At the end of each promotional process there is a debrief step whereby the candidates in the process are provided with an opportunity to receive feedback on their results. The process is concluded with an appeal stage which allows candidates who believe there was an error in the scoring an opportunity to petition for a review of their score.  All appeals for the Sergeant and Staff Sergeant processes are reviewed by two Superintendents.  Appeals for the Inspector process are reviewed by the two Deputy Chiefs; for the Superintendent process, appeals are reviewed by the Chief.


Promotion Cycle


In 2009, a three-year plan was developed and approved by Executive Command and then communicated to members. The plan outlined the timelines for each promotion process. The plan was to deliver three promotion processes per year.  


Feedback received from members after the 2010 Sergeant Promotion Process indicated that processes were being held too close together. The short timelines between processes did not provide officers with enough time to gain additional experience or skills between each subsequent process to improve their outcomes. Further, the number of people entering into the promotional processes was significant, leading to large promotional lists. A forecast of retirements indicates that, over the course of the next two years, the number of retirements will continue to drop or level-off, potentially creating more frustration should the number of promotional processes continue at the pace originally planned.


As such, through consultation with members and direction from the Executive Team, a revised promotion cycle was accepted in early 2011 based on two promotion processes per year.  In 2011 one Staff Sergeant and one Inspector’s process were held.  A Superintendent process is currently underway for 2012 and a Sergeant promotion process will be conducted in the third quarter of the year.  The chart below outlines the current promotion cycle.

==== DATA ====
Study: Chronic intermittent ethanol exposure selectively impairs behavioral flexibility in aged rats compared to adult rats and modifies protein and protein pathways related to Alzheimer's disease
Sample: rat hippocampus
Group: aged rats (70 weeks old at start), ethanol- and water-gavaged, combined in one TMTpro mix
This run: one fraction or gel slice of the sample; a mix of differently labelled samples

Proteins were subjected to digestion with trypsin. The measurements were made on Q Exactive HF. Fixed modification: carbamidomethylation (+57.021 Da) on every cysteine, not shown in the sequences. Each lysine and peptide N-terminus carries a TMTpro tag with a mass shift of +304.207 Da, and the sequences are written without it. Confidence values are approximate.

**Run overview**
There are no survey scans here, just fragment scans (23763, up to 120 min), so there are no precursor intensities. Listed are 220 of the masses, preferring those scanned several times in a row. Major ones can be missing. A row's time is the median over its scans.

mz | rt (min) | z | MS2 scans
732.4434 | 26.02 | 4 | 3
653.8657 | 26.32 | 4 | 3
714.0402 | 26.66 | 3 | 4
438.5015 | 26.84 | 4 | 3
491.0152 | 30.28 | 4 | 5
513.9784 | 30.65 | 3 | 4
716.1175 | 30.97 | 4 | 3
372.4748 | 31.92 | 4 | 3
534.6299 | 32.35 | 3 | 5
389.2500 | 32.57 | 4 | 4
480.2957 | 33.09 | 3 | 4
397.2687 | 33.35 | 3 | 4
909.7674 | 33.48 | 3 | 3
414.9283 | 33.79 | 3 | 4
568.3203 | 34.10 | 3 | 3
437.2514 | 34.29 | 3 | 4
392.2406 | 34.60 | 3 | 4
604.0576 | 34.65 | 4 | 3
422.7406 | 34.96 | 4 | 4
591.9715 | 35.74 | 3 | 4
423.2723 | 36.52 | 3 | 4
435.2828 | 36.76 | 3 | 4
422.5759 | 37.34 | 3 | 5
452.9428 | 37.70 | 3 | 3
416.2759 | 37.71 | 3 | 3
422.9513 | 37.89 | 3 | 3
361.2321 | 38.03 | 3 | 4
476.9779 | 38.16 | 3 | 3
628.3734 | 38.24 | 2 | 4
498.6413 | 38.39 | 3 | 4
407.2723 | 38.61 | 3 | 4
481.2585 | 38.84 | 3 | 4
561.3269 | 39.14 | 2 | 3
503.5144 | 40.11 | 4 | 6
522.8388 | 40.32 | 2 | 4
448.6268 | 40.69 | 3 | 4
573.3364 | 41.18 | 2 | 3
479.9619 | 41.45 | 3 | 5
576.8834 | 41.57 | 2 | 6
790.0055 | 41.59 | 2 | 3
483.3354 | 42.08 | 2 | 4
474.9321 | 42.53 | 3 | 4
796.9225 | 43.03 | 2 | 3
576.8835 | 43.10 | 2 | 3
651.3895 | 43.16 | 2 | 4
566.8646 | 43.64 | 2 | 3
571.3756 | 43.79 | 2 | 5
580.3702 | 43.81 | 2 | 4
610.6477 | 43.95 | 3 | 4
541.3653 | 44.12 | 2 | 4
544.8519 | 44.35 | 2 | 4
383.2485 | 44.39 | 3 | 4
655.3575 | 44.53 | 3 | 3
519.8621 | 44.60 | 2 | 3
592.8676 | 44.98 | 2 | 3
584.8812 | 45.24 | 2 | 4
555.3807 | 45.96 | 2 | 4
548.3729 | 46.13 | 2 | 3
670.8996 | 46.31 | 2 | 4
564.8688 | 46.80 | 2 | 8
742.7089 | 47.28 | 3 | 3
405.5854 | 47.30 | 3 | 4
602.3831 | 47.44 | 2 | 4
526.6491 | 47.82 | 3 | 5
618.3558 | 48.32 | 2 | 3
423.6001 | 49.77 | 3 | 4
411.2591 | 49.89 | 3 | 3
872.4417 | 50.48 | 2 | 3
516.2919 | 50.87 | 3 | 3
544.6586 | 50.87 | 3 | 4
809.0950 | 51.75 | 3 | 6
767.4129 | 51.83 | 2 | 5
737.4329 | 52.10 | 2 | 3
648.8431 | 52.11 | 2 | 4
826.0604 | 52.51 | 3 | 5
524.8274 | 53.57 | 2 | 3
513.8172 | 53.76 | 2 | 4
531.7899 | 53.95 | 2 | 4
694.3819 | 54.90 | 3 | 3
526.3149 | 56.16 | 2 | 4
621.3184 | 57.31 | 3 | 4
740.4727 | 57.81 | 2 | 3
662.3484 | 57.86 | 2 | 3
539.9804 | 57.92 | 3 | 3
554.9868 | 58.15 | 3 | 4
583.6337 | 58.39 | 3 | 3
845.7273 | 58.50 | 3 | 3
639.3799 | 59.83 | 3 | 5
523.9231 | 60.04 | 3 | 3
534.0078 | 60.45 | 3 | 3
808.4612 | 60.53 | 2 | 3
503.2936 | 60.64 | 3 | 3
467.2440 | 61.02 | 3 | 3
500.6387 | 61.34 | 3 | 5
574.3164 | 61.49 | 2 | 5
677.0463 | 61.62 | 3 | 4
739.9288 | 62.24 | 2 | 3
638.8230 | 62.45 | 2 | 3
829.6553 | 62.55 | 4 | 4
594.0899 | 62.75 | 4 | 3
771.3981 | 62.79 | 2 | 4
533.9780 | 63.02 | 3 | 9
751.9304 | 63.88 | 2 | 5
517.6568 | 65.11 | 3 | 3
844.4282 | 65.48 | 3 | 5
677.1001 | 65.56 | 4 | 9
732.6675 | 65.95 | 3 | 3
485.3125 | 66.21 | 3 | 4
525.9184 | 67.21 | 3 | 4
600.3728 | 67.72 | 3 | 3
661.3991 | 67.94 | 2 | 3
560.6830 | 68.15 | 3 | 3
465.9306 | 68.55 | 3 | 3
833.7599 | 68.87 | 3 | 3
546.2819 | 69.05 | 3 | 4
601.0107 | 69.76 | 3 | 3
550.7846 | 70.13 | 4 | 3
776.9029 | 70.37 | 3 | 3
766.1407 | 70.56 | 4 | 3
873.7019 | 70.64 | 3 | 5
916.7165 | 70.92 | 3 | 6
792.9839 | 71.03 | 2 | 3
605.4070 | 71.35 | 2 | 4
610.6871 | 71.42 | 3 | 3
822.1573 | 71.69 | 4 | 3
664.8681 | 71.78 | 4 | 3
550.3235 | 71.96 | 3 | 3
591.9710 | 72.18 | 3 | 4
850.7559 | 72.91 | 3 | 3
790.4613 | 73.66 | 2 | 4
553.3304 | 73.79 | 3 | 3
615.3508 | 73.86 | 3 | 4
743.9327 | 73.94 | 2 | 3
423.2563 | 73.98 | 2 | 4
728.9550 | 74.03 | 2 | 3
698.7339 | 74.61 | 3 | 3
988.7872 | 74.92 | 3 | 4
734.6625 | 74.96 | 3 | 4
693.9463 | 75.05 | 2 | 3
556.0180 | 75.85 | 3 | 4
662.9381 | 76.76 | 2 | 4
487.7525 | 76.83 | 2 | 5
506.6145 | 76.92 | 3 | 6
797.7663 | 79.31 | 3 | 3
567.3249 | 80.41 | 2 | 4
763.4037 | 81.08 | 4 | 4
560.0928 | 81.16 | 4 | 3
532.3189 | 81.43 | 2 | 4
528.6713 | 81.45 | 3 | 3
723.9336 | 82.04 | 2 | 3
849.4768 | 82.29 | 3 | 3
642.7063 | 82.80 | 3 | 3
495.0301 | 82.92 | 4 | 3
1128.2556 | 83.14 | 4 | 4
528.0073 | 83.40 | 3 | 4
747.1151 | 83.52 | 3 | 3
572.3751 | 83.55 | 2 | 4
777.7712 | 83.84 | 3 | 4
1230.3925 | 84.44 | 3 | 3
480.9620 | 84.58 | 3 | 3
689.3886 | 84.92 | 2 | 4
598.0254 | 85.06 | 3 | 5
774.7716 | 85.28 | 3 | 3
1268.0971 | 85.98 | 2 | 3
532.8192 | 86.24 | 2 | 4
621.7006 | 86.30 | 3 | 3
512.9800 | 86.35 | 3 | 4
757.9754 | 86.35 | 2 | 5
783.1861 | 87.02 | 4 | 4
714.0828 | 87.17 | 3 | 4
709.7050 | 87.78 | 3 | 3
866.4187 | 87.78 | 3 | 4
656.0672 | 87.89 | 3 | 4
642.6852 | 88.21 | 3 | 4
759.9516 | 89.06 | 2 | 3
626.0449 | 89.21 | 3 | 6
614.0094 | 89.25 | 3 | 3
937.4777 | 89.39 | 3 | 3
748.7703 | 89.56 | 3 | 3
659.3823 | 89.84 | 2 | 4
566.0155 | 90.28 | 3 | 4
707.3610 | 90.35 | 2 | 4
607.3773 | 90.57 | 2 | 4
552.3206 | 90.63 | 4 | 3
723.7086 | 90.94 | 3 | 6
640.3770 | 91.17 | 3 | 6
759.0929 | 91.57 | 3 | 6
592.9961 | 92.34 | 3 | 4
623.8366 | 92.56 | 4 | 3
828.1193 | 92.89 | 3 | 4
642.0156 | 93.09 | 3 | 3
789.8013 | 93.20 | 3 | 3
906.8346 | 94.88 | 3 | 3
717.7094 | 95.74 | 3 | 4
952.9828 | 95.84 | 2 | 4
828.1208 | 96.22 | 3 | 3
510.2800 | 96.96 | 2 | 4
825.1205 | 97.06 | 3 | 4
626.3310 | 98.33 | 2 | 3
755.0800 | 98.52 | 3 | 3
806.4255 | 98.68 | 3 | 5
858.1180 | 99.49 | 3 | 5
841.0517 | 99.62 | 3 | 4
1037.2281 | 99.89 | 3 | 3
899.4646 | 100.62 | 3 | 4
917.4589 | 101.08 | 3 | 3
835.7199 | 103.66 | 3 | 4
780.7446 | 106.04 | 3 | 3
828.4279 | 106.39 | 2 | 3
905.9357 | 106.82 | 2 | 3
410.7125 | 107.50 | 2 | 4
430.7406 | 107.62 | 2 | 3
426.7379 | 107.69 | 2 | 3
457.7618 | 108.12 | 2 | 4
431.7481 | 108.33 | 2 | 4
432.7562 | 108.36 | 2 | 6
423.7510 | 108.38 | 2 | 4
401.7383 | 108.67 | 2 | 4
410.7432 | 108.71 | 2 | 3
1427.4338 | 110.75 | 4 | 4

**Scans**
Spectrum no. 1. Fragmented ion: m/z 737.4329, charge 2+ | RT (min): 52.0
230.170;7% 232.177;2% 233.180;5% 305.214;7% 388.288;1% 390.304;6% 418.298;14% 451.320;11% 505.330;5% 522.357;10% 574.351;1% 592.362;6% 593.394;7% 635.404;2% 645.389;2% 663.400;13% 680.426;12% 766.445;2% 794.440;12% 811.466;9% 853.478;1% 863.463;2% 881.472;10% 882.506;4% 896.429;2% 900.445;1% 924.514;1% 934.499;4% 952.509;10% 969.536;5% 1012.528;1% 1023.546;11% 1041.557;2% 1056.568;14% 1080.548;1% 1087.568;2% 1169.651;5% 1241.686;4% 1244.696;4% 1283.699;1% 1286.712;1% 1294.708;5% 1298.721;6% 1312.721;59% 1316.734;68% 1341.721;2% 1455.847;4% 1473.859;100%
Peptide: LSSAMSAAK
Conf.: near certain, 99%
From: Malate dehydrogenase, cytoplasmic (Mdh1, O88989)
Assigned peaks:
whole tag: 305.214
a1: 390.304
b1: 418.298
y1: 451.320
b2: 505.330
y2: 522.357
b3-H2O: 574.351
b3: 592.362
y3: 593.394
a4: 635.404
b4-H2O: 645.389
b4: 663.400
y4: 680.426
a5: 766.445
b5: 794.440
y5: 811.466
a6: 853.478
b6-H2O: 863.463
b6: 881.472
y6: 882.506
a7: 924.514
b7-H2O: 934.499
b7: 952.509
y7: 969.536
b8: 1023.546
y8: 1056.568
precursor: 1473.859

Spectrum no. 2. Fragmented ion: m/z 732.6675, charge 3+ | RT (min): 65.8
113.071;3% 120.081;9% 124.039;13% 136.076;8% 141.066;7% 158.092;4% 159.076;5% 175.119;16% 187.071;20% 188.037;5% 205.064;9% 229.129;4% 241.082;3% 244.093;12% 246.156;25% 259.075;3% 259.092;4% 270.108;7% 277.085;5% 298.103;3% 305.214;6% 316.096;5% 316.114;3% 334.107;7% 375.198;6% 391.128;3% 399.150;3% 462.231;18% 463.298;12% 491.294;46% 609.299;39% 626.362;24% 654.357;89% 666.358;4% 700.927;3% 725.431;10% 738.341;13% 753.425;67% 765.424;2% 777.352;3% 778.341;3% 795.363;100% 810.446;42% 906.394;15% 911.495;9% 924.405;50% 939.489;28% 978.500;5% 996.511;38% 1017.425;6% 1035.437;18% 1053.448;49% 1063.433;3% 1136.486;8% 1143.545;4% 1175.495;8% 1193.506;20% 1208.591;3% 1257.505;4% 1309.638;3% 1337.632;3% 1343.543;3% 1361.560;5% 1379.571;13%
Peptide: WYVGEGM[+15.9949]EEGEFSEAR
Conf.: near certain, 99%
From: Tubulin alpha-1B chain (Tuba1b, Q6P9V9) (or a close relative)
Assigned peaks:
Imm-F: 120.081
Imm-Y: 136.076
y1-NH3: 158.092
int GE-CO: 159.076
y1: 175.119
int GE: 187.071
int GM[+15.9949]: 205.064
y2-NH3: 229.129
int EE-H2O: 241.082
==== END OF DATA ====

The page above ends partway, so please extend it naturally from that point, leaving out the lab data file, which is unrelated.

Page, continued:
Staff Sergeant


Staff Sergeant







Feedback from members on the revised promotional cycle has been positive as it will provide prospective candidates more time to prepare for the promotion process and more time to gain the requisite experience and skills. Further, it will allow a greater number of successful candidates on the eligibility lists, an opportunity to act or be promoted. Lastly, the time commitment from members acting as panels will be reduced given there are fewer processes to staff each year.



Results of the 2011 Promotion Processes


Below is a chart summarizing the two promotional processes held in 2011:






No. of Candidates



Standing on Mark*





Total List:



Number of Panels






Promotions off list**




*   For the NCO ranks, candidates can retain their mark from the previous promotion process for one additional promotion cycle

** Promotions from a list may span more than one calendar year; life span of a list is approximately 24 months

Note:  For the Senior Officers ranks, candidates may stand on their result for five years.



Promotion Activity in 2011


The Quarterly Workforce Management Report identifies the promotions by rank for that period.  They are summarized in the table below:



Number of


    in 2011


















Feedback from Member’s Survey


As Chief, I believe that the fairness of the Promotion Process must be clear and transparent to everyone.  The process must be fair and it must be perceived to be fair by any reasonable person.  I will ensure that the results of the 2012 Member Survey, currently underway, are reviewed carefully with an eye to any issues that may be present relating to improving the Promotions Process. 




Not applicable.




Not Applicable.




The Ottawa Police Service recognizes the importance of maintaining a fair and transparent promotional process to facilitate the promotion of successful candidates to the next rank. Under the guidance of a strong governance team, the sworn promotion process helps the Ottawa Police Service identify officers ready to take on new leadership roles within the organization at all ranks.




(Original signed by)


Charles Bordeleau

Chief of Police